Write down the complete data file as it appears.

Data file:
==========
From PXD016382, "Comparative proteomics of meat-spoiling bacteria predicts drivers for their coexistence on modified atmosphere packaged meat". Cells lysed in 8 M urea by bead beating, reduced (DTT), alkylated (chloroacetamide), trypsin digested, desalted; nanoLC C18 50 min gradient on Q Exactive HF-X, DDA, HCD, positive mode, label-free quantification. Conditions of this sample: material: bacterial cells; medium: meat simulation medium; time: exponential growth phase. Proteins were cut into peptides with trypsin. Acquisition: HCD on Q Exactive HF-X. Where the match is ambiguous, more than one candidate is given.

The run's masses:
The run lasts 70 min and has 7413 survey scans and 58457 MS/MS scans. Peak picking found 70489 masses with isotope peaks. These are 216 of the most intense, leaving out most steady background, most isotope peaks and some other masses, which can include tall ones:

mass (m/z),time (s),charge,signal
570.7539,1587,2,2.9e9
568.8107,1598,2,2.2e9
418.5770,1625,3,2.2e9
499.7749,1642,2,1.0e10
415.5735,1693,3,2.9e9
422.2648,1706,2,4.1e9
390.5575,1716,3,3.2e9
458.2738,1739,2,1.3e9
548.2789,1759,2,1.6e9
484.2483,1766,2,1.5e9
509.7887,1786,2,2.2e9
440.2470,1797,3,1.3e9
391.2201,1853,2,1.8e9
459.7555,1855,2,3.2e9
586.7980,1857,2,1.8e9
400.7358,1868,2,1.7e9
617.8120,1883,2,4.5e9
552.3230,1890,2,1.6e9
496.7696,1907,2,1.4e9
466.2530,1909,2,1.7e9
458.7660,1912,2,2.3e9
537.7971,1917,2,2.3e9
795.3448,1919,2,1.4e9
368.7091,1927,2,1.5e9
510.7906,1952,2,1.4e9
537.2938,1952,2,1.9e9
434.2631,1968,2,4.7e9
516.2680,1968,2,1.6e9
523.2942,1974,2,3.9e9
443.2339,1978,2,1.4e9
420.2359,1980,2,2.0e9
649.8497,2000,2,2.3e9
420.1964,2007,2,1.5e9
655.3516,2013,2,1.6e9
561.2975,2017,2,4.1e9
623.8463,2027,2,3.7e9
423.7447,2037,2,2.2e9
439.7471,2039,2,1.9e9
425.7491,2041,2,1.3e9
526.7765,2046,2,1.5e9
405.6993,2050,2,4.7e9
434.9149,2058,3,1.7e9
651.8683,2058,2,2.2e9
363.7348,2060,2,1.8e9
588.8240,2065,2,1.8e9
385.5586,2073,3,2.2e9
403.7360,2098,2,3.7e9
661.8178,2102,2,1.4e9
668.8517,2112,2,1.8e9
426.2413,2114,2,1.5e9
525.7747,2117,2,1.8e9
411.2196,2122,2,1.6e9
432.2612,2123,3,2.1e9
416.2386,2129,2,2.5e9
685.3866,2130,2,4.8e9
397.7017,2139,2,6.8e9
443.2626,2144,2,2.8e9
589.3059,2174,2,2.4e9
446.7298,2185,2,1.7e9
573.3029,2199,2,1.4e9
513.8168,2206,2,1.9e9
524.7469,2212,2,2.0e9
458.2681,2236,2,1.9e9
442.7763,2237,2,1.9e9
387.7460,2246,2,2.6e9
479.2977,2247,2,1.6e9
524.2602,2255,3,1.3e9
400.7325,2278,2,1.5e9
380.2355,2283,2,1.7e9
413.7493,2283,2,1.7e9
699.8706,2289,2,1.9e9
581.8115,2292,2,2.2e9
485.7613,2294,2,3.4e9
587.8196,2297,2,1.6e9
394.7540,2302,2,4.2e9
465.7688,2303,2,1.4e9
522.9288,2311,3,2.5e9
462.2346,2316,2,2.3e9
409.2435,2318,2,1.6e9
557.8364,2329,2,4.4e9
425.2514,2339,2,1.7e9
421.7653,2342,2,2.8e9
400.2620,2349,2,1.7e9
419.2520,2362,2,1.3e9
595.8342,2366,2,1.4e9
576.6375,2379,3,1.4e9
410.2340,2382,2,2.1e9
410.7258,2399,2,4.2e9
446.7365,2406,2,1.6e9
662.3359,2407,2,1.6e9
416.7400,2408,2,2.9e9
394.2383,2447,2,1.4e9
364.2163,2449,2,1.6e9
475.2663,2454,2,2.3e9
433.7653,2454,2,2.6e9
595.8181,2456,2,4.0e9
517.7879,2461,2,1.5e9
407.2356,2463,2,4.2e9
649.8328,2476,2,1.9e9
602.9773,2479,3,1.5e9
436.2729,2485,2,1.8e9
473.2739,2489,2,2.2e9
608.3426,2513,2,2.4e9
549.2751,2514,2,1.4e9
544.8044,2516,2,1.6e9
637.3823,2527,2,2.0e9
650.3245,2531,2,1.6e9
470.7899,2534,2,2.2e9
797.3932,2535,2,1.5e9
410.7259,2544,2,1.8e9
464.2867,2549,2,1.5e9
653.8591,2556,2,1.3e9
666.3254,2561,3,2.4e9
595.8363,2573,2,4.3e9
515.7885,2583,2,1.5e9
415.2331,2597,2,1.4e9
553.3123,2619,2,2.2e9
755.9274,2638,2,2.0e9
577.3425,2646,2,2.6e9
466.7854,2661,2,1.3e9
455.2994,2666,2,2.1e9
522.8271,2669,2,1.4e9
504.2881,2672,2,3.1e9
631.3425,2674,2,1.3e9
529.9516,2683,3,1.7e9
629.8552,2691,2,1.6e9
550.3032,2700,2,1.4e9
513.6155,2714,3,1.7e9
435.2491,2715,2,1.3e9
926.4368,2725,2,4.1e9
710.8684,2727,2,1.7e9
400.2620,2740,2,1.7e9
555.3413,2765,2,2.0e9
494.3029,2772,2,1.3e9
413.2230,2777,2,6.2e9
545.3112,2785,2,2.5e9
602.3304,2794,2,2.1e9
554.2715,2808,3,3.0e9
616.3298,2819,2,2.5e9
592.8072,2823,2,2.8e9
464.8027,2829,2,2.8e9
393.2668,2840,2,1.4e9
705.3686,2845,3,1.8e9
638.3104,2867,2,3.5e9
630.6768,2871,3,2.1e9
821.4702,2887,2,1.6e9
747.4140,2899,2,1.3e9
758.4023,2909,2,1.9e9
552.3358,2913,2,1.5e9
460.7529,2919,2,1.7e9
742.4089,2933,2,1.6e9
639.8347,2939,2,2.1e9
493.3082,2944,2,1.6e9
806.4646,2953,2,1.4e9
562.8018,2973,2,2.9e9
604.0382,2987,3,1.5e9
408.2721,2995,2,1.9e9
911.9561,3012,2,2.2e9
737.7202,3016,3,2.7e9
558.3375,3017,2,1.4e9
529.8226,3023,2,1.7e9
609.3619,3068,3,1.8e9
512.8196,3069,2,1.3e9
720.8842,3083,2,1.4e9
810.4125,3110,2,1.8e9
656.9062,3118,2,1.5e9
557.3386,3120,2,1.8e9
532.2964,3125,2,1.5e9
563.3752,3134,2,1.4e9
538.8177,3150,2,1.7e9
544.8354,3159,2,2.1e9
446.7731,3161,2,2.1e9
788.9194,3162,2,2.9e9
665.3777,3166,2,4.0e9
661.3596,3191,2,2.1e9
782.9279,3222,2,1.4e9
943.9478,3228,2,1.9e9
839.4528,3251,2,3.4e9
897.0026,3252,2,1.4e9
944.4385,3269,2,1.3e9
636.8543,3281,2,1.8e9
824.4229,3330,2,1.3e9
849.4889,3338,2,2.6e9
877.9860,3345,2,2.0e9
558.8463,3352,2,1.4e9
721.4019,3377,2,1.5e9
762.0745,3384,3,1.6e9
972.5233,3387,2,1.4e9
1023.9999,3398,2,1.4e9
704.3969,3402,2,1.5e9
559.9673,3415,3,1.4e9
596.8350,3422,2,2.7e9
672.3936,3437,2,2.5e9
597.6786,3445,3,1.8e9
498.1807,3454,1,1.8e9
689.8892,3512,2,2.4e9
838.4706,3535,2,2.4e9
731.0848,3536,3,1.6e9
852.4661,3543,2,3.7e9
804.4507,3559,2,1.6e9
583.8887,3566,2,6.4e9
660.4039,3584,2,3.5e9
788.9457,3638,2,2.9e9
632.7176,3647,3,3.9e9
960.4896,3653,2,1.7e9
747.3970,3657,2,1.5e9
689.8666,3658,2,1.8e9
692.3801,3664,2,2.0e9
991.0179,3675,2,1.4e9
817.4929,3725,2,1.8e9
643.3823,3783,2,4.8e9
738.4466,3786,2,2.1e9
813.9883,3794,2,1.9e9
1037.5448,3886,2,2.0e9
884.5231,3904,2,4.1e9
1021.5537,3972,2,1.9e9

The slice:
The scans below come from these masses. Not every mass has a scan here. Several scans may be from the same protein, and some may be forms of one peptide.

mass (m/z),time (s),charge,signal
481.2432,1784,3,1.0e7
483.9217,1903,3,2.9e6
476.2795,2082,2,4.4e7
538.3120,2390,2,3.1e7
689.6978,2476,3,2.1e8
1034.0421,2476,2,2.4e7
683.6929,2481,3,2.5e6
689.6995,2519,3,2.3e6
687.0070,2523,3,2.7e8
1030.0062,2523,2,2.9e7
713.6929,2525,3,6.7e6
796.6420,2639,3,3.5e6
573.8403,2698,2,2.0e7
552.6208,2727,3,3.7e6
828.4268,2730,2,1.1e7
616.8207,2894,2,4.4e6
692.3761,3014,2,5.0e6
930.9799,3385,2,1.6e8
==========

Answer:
From PXD016382, "Comparative proteomics of meat-spoiling bacteria predicts drivers for their coexistence on modified atmosphere packaged meat". Cells lysed in 8 M urea by bead beating, reduced (DTT), alkylated (chloroacetamide), trypsin digested, desalted; nanoLC C18 50 min gradient on Q Exactive HF-X, DDA, HCD, positive mode, label-free quantification. Conditions of this sample: material: bacterial cells; medium: meat simulation medium; time: exponential growth phase. Proteins were cut into peptides with trypsin. Acquisition: HCD on Q Exactive HF-X. Where the match is ambiguous, more than one candidate is given.

The run's masses:
The run lasts 70 min and has 7413 survey scans and 58457 MS/MS scans. Peak picking found 70489 masses with isotope peaks. These are 216 of the most intense, leaving out most steady background, most isotope peaks and some other masses, which can include tall ones:

mass (m/z),time (s),charge,signal
570.7539,1587,2,2.9e9
568.8107,1598,2,2.2e9
418.5770,1625,3,2.2e9
499.7749,1642,2,1.0e10
415.5735,1693,3,2.9e9
422.2648,1706,2,4.1e9
390.5575,1716,3,3.2e9
458.2738,1739,2,1.3e9
548.2789,1759,2,1.6e9
484.2483,1766,2,1.5e9
509.7887,1786,2,2.2e9
440.2470,1797,3,1.3e9
391.2201,1853,2,1.8e9
459.7555,1855,2,3.2e9
586.7980,1857,2,1.8e9
400.7358,1868,2,1.7e9
617.8120,1883,2,4.5e9
552.3230,1890,2,1.6e9
496.7696,1907,2,1.4e9
466.2530,1909,2,1.7e9
458.7660,1912,2,2.3e9
537.7971,1917,2,2.3e9
795.3448,1919,2,1.4e9
368.7091,1927,2,1.5e9
510.7906,1952,2,1.4e9
537.2938,1952,2,1.9e9
434.2631,1968,2,4.7e9
516.2680,1968,2,1.6e9
523.2942,1974,2,3.9e9
443.2339,1978,2,1.4e9
420.2359,1980,2,2.0e9
649.8497,2000,2,2.3e9
420.1964,2007,2,1.5e9
655.3516,2013,2,1.6e9
561.2975,2017,2,4.1e9
623.8463,2027,2,3.7e9
423.7447,2037,2,2.2e9
439.7471,2039,2,1.9e9
425.7491,2041,2,1.3e9
526.7765,2046,2,1.5e9
405.6993,2050,2,4.7e9
434.9149,2058,3,1.7e9
651.8683,2058,2,2.2e9
363.7348,2060,2,1.8e9
588.8240,2065,2,1.8e9
385.5586,2073,3,2.2e9
403.7360,2098,2,3.7e9
661.8178,2102,2,1.4e9
668.8517,2112,2,1.8e9
426.2413,2114,2,1.5e9
525.7747,2117,2,1.8e9
411.2196,2122,2,1.6e9
432.2612,2123,3,2.1e9
416.2386,2129,2,2.5e9
685.3866,2130,2,4.8e9
397.7017,2139,2,6.8e9
443.2626,2144,2,2.8e9
589.3059,2174,2,2.4e9
446.7298,2185,2,1.7e9
573.3029,2199,2,1.4e9
513.8168,2206,2,1.9e9
524.7469,2212,2,2.0e9
458.2681,2236,2,1.9e9
442.7763,2237,2,1.9e9
387.7460,2246,2,2.6e9
479.2977,2247,2,1.6e9
524.2602,2255,3,1.3e9
400.7325,2278,2,1.5e9
380.2355,2283,2,1.7e9
413.7493,2283,2,1.7e9
699.8706,2289,2,1.9e9
581.8115,2292,2,2.2e9
485.7613,2294,2,3.4e9
587.8196,2297,2,1.6e9
394.7540,2302,2,4.2e9
465.7688,2303,2,1.4e9
522.9288,2311,3,2.5e9
462.2346,2316,2,2.3e9
409.2435,2318,2,1.6e9
557.8364,2329,2,4.4e9
425.2514,2339,2,1.7e9
421.7653,2342,2,2.8e9
400.2620,2349,2,1.7e9
419.2520,2362,2,1.3e9
595.8342,2366,2,1.4e9
576.6375,2379,3,1.4e9
410.2340,2382,2,2.1e9
410.7258,2399,2,4.2e9
446.7365,2406,2,1.6e9
662.3359,2407,2,1.6e9
416.7400,2408,2,2.9e9
394.2383,2447,2,1.4e9
364.2163,2449,2,1.6e9
475.2663,2454,2,2.3e9
433.7653,2454,2,2.6e9
595.8181,2456,2,4.0e9
517.7879,2461,2,1.5e9
407.2356,2463,2,4.2e9
649.8328,2476,2,1.9e9
602.9773,2479,3,1.5e9
436.2729,2485,2,1.8e9
473.2739,2489,2,2.2e9
608.3426,2513,2,2.4e9
549.2751,2514,2,1.4e9
544.8044,2516,2,1.6e9
637.3823,2527,2,2.0e9
650.3245,2531,2,1.6e9
470.7899,2534,2,2.2e9
797.3932,2535,2,1.5e9
410.7259,2544,2,1.8e9
464.2867,2549,2,1.5e9
653.8591,2556,2,1.3e9
666.3254,2561,3,2.4e9
595.8363,2573,2,4.3e9
515.7885,2583,2,1.5e9
415.2331,2597,2,1.4e9
553.3123,2619,2,2.2e9
755.9274,2638,2,2.0e9
577.3425,2646,2,2.6e9
466.7854,2661,2,1.3e9
455.2994,2666,2,2.1e9
522.8271,2669,2,1.4e9
504.2881,2672,2,3.1e9
631.3425,2674,2,1.3e9
529.9516,2683,3,1.7e9
629.8552,2691,2,1.6e9
550.3032,2700,2,1.4e9
513.6155,2714,3,1.7e9
435.2491,2715,2,1.3e9
926.4368,2725,2,4.1e9
710.8684,2727,2,1.7e9
400.2620,2740,2,1.7e9
555.3413,2765,2,2.0e9
494.3029,2772,2,1.3e9
413.2230,2777,2,6.2e9
545.3112,2785,2,2.5e9
602.3304,2794,2,2.1e9
554.2715,2808,3,3.0e9
616.3298,2819,2,2.5e9
592.8072,2823,2,2.8e9
464.8027,2829,2,2.8e9
393.2668,2840,2,1.4e9
705.3686,2845,3,1.8e9
638.3104,2867,2,3.5e9
630.6768,2871,3,2.1e9
821.4702,2887,2,1.6e9
747.4140,2899,2,1.3e9
758.4023,2909,2,1.9e9
552.3358,2913,2,1.5e9
460.7529,2919,2,1.7e9
742.4089,2933,2,1.6e9
639.8347,2939,2,2.1e9
493.3082,2944,2,1.6e9
806.4646,2953,2,1.4e9
562.8018,2973,2,2.9e9
604.0382,2987,3,1.5e9
408.2721,2995,2,1.9e9
911.9561,3012,2,2.2e9
737.7202,3016,3,2.7e9
558.3375,3017,2,1.4e9
529.8226,3023,2,1.7e9
609.3619,3068,3,1.8e9
512.8196,3069,2,1.3e9
720.8842,3083,2,1.4e9
810.4125,3110,2,1.8e9
656.9062,3118,2,1.5e9
557.3386,3120,2,1.8e9
532.2964,3125,2,1.5e9
563.3752,3134,2,1.4e9
538.8177,3150,2,1.7e9
544.8354,3159,2,2.1e9
446.7731,3161,2,2.1e9
788.9194,3162,2,2.9e9
665.3777,3166,2,4.0e9
661.3596,3191,2,2.1e9
782.9279,3222,2,1.4e9
943.9478,3228,2,1.9e9
839.4528,3251,2,3.4e9
897.0026,3252,2,1.4e9
944.4385,3269,2,1.3e9
636.8543,3281,2,1.8e9
824.4229,3330,2,1.3e9
849.4889,3338,2,2.6e9
877.9860,3345,2,2.0e9
558.8463,3352,2,1.4e9
721.4019,3377,2,1.5e9
762.0745,3384,3,1.6e9
972.5233,3387,2,1.4e9
1023.9999,3398,2,1.4e9
704.3969,3402,2,1.5e9
559.9673,3415,3,1.4e9
596.8350,3422,2,2.7e9
672.3936,3437,2,2.5e9
597.6786,3445,3,1.8e9
498.1807,3454,1,1.8e9
689.8892,3512,2,2.4e9
838.4706,3535,2,2.4e9
731.0848,3536,3,1.6e9
852.4661,3543,2,3.7e9
804.4507,3559,2,1.6e9
583.8887,3566,2,6.4e9
660.4039,3584,2,3.5e9
788.9457,3638,2,2.9e9
632.7176,3647,3,3.9e9
960.4896,3653,2,1.7e9
747.3970,3657,2,1.5e9
689.8666,3658,2,1.8e9
692.3801,3664,2,2.0e9
991.0179,3675,2,1.4e9
817.4929,3725,2,1.8e9
643.3823,3783,2,4.8e9
738.4466,3786,2,2.1e9
813.9883,3794,2,1.9e9
1037.5448,3886,2,2.0e9
884.5231,3904,2,4.1e9
1021.5537,3972,2,1.9e9

The slice:
The scans below come from these masses. Not every mass has a scan here. Several scans may be from the same protein, and some may be forms of one peptide.

mass (m/z),time (s),charge,signal
481.2432,1784,3,1.0e7
483.9217,1903,3,2.9e6
476.2795,2082,2,4.4e7
538.3120,2390,2,3.1e7
689.6978,2476,3,2.1e8
1034.0421,2476,2,2.4e7
683.6929,2481,3,2.5e6
689.6995,2519,3,2.3e6
687.0070,2523,3,2.7e8
1030.0062,2523,2,2.9e7
713.6929,2525,3,6.7e6
796.6420,2639,3,3.5e6
573.8403,2698,2,2.0e7
552.6208,2727,3,3.7e6
828.4268,2730,2,1.1e7
616.8207,2894,2,4.4e6
692.3761,3014,2,5.0e6
930.9799,3385,2,1.6e8